Pancasila consists of five fundamental principles which serve as the foundation of the Indonesian Constitution. The first is ‘belief in the one and only God.’ The second is ‘just and civilized humanity.’ The third is ‘unity of Indonesia.’ The fourth is ‘democracy guided by the inner wisdom in the unanimity arising out of deliberation amongst representatives,’ and the fifth is ‘social justice for the whole people of Indonesia.’

The history of the Indonesian people in the Catholic Church is expressed in the Preface to The Eucharistic Prayer, which is named Preface for the Country, as being parallel to the liberation of the Old Testament people of God from Egypt to the promised land. Just as the exodus journey is not free from challenges, the Indonesian nation’s journey towards the ideals of independence is never free from challenges. Some of the greatest ones have to do with an unequal distribution of prosperity, both in Java and outside Java; transnational Islamic influence, groups that still want to establish an Islamic State; economic inequality; and the political system, especially an unfavorable economy toward the weak.

The Pope has called for a Year of Prayer. How do you personally welcome this initiative, and how do you suggest your people do the same?

Of course, we really appreciate the various movements offered by Pope Francis, and coming from the Vatican, and Church, in general. The challenge is to synchronize it with our other pastoral theme. Nationally, the Indonesian Catholic Bishops’ Conference each year offers a national pastoral theme. Then each Diocese, inspired by the national pastoral theme, chooses a pastoral focus adapted to the context of each diocese, usually lasting one year. Even without a Year of Prayer, the Catholic community in Indonesia prays diligently.

Could you elaborate on this?

There are prayer meetings during Advent, Lent, Holy Bible Month, Liturgical Month, prayer in the basic communities, pilgrimages and many other initiatives in the context of prayer.

Catechesis regarding prayer is of course always important. What is best known to lay people, in general, is the supplication prayer. However, there are other types of prayer. Not a few lay people pray the Liturgy of the Hours because there is a religious congregation, the Dominicans, which provides the materials. Praying the Rosary in the basic community is a widespread habit. At the time of death and commemorations for the departed, not only on November 2, but according to our culture, there are commemorations after 40 days, 100 days, one year, two years, and 1,000 days; the congregation gathers for the Eucharistic Celebration and prayer.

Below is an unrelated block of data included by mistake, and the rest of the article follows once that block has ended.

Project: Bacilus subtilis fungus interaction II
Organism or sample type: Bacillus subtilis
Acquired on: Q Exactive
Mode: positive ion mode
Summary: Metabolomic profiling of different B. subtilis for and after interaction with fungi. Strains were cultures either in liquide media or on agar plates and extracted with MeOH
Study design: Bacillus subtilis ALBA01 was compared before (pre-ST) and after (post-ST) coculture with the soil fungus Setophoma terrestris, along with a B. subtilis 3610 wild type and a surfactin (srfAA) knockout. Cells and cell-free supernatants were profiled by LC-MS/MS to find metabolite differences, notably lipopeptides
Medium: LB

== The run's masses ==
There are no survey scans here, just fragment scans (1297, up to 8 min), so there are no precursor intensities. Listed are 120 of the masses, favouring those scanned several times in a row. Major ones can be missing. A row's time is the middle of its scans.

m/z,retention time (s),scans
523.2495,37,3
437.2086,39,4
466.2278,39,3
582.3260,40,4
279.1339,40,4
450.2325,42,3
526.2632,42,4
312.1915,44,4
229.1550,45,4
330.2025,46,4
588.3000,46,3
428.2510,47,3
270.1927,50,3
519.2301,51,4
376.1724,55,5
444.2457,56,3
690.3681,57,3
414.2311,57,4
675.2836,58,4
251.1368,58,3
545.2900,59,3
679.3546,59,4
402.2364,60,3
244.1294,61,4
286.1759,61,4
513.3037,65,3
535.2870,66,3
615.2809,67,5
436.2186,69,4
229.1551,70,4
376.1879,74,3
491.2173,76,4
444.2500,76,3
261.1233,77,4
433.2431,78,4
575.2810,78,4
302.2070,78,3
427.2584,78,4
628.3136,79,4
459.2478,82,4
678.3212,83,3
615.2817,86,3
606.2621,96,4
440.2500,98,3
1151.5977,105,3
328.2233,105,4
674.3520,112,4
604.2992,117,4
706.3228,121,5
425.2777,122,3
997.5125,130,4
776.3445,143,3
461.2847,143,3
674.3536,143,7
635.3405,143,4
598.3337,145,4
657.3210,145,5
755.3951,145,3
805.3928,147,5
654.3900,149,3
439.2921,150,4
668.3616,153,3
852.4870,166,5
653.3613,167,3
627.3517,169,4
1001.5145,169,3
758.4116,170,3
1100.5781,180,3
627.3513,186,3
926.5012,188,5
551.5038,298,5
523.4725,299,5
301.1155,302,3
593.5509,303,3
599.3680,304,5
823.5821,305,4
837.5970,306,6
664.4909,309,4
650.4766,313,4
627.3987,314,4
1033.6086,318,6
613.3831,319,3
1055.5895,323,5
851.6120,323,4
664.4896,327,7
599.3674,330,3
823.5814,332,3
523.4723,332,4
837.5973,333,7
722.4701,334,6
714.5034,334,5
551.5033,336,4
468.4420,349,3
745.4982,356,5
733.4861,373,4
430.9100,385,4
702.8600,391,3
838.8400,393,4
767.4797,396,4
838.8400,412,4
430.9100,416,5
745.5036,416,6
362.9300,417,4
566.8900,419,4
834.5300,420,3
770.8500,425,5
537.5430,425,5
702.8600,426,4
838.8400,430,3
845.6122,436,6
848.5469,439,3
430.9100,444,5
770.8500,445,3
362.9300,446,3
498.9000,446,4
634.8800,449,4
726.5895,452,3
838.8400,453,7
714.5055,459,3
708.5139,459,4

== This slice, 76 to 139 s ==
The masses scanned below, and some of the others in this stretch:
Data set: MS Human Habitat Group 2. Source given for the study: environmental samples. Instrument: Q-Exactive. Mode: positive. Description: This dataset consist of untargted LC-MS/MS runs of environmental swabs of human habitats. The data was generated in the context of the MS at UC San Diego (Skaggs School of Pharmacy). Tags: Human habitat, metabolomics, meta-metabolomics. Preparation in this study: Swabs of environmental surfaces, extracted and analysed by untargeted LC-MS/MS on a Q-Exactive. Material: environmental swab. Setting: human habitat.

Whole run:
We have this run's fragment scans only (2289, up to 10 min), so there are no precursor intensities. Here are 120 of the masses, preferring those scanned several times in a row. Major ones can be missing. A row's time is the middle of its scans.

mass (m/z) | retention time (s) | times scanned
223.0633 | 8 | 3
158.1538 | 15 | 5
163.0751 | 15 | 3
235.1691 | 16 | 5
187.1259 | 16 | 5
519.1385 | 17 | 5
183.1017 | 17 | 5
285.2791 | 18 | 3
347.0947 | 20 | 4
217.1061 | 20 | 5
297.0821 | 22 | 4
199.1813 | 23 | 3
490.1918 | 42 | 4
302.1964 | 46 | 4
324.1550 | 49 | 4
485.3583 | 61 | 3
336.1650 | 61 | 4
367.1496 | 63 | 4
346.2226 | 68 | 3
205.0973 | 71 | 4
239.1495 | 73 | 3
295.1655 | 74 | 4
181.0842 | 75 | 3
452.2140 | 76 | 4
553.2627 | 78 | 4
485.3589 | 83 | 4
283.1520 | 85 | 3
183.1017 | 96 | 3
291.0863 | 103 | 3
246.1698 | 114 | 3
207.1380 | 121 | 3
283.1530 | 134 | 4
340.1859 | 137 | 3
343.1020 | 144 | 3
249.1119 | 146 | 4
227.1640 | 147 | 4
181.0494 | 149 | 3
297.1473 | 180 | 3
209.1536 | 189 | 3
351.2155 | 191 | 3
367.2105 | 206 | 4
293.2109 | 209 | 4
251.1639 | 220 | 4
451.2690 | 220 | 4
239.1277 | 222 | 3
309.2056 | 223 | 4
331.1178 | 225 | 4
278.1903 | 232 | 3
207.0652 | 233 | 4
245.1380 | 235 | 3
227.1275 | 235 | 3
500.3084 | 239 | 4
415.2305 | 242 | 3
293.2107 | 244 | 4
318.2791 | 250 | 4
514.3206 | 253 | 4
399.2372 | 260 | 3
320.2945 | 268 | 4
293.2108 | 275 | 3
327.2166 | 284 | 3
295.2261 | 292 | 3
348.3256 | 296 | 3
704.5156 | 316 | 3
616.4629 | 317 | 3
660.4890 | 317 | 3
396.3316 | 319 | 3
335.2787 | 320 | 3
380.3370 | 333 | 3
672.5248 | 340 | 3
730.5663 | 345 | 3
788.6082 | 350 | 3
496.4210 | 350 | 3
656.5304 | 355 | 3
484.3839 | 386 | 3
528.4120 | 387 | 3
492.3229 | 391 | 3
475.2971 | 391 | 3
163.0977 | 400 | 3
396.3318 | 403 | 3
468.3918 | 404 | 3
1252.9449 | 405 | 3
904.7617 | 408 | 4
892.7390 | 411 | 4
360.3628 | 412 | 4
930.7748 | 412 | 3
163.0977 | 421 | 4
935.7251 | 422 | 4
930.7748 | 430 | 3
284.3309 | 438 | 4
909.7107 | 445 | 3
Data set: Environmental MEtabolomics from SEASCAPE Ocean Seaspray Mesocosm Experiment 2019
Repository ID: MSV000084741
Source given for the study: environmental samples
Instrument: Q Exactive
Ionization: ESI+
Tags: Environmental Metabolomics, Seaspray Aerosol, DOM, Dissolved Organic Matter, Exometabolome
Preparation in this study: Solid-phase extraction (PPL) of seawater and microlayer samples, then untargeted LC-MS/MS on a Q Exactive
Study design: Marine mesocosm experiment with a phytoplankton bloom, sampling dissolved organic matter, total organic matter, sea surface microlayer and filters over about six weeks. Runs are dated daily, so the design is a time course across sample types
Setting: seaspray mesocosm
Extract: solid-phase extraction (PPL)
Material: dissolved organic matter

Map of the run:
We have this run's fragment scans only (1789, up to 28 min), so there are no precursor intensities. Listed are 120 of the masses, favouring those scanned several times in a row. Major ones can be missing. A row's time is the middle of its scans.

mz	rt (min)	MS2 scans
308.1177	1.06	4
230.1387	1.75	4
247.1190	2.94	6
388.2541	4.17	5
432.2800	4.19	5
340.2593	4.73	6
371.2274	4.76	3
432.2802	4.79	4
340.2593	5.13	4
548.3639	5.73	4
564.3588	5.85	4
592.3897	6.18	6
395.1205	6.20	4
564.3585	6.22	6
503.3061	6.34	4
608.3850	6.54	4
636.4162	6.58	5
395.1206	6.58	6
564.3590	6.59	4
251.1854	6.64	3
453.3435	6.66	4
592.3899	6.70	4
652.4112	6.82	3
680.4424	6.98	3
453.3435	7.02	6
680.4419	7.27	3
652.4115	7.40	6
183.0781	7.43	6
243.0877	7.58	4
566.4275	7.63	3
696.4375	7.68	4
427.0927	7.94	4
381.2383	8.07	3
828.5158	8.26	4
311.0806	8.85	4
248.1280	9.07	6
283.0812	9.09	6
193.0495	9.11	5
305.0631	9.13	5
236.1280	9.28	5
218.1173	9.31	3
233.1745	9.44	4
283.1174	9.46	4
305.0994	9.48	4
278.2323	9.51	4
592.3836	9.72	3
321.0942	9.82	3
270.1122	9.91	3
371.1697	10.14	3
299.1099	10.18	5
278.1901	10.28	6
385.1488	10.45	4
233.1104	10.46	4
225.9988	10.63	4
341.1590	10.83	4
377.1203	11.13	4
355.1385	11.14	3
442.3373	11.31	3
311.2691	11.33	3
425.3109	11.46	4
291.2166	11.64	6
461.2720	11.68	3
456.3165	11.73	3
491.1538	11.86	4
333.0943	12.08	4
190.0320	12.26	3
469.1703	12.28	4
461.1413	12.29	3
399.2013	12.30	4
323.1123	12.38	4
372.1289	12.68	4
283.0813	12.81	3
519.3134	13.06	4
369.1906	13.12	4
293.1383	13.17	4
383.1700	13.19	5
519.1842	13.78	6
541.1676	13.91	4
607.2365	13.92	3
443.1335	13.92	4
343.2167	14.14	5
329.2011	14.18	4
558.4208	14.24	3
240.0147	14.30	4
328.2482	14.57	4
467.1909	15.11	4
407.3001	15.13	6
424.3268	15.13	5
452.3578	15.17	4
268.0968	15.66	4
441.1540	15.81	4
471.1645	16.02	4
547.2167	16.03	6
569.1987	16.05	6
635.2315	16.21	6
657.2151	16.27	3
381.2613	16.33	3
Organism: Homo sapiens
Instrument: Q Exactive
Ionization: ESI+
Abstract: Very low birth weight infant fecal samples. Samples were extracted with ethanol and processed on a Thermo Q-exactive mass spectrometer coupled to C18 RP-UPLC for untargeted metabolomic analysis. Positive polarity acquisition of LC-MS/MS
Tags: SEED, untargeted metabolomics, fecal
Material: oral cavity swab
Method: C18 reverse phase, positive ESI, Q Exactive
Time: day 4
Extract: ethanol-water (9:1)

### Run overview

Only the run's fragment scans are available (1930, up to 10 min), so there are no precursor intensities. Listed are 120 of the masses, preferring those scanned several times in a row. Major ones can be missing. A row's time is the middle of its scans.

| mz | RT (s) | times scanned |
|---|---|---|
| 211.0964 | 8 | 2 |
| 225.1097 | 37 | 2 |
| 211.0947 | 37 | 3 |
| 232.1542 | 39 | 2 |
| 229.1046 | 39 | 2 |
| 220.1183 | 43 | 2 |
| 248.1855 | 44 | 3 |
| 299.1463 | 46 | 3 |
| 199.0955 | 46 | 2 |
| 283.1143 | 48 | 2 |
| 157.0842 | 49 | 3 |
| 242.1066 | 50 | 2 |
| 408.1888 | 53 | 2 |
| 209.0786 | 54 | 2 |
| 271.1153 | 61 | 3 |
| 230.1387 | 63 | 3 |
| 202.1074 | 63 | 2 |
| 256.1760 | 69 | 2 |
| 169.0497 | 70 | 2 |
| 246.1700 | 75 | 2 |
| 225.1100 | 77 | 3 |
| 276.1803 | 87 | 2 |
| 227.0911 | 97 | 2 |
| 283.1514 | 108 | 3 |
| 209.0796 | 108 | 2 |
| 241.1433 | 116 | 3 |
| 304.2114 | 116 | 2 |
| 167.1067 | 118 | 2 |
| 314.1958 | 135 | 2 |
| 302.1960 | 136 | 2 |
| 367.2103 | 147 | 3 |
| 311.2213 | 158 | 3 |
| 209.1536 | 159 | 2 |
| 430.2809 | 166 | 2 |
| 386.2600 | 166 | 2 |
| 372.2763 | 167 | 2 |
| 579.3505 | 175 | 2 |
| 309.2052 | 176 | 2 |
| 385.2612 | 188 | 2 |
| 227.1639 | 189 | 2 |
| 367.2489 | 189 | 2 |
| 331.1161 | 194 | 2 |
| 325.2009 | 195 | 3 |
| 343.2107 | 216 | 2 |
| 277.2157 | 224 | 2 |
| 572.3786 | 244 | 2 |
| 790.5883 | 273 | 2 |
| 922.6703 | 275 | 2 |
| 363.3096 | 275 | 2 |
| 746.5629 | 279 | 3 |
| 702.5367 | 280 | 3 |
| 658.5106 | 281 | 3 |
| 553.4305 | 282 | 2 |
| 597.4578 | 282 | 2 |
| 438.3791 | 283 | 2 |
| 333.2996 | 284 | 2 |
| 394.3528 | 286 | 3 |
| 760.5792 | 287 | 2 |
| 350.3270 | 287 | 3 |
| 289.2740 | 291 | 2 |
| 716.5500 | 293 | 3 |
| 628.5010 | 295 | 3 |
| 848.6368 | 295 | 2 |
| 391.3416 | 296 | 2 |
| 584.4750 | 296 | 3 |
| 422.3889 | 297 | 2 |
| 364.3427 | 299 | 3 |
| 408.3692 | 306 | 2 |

The Pope had directed the Vatican’s Dicastery for the Doctrine of the Faith to publish the recently-issued “Dignitas Infinita,” a text which reaffirms the Church’s conviction that each and every person has inalienable intrinsic human dignity, and also raises awareness of several grave violations of this dignity, listing and reflecting on each. What value do you see of this document, and are there certain aspects that you see to be particularly relevant to your context in Indonesia, or in Asia in general?

It is an excellent document and very important for pastoral guidance. The second principle in Pancasila also emphasizes respect for human dignity. Often the reality unfortunately is very far from the principles presented in the document, due to political, economic, and perhaps also socio-cultural systems that do not respect human rights. Everything that is said, including issues of violations of human dignity, is also very relevant for Indonesia in particular, and Asia, in general.

Your Eminence, from your experience and from your reality, what can you tell us about the witness of Christians in Asia?

As you surely know, Asia is a very large continent with different histories, cultures and political systems. I can only say about Indonesia, especially in the area of ​​the Archdiocese of Jakarta. The key words I would use to describe their witness, is that they ‘do good work.’

I remember a small experience about a Catholic teacher who was placed in a large rural area, and there was no one who was Catholic apart from him. He did not feel isolated, but continued to look for ways to do good. He taught a village where the population was illiterate. To reach the place, he had to walk on foot for three hours and back for another three hours. He did this twice a week. When I visited his family, he said to me: ‘Father, I did all this so that people here know that Catholics only want to do good.’

We see them doing good in various ways, through education, from primary to higher education, health services, social services such as credit unions, and working together with other community members. Said in another way, they ‘do good’ through the dialogue, if you will, they offer in their work and through their life.

Catholics around the world are in the midst of their Easter Season. Could you share with us how the Catholics of Indonesia are living this time, and what message you have for them?

Easter celebrations in Indonesia in general and in Jakarta in particular are very lively. Last Easter, there were four Masses at the Jakarta Cathedral church. It is estimated that around 10,000 people came to Mass. We worshiped calmly, because security was very good.

This year, the Archdiocese of Jakarta set the theme of solidarity and subsidiarity for the common good. This is the theme that was explored during Lent in the basic communities, and each community is concretely looking for, and pursuing, real forms of solidarity, especially through empowerment for small traders, helping children with school fees, and through various other movements.

By Deborah Castellano Lubov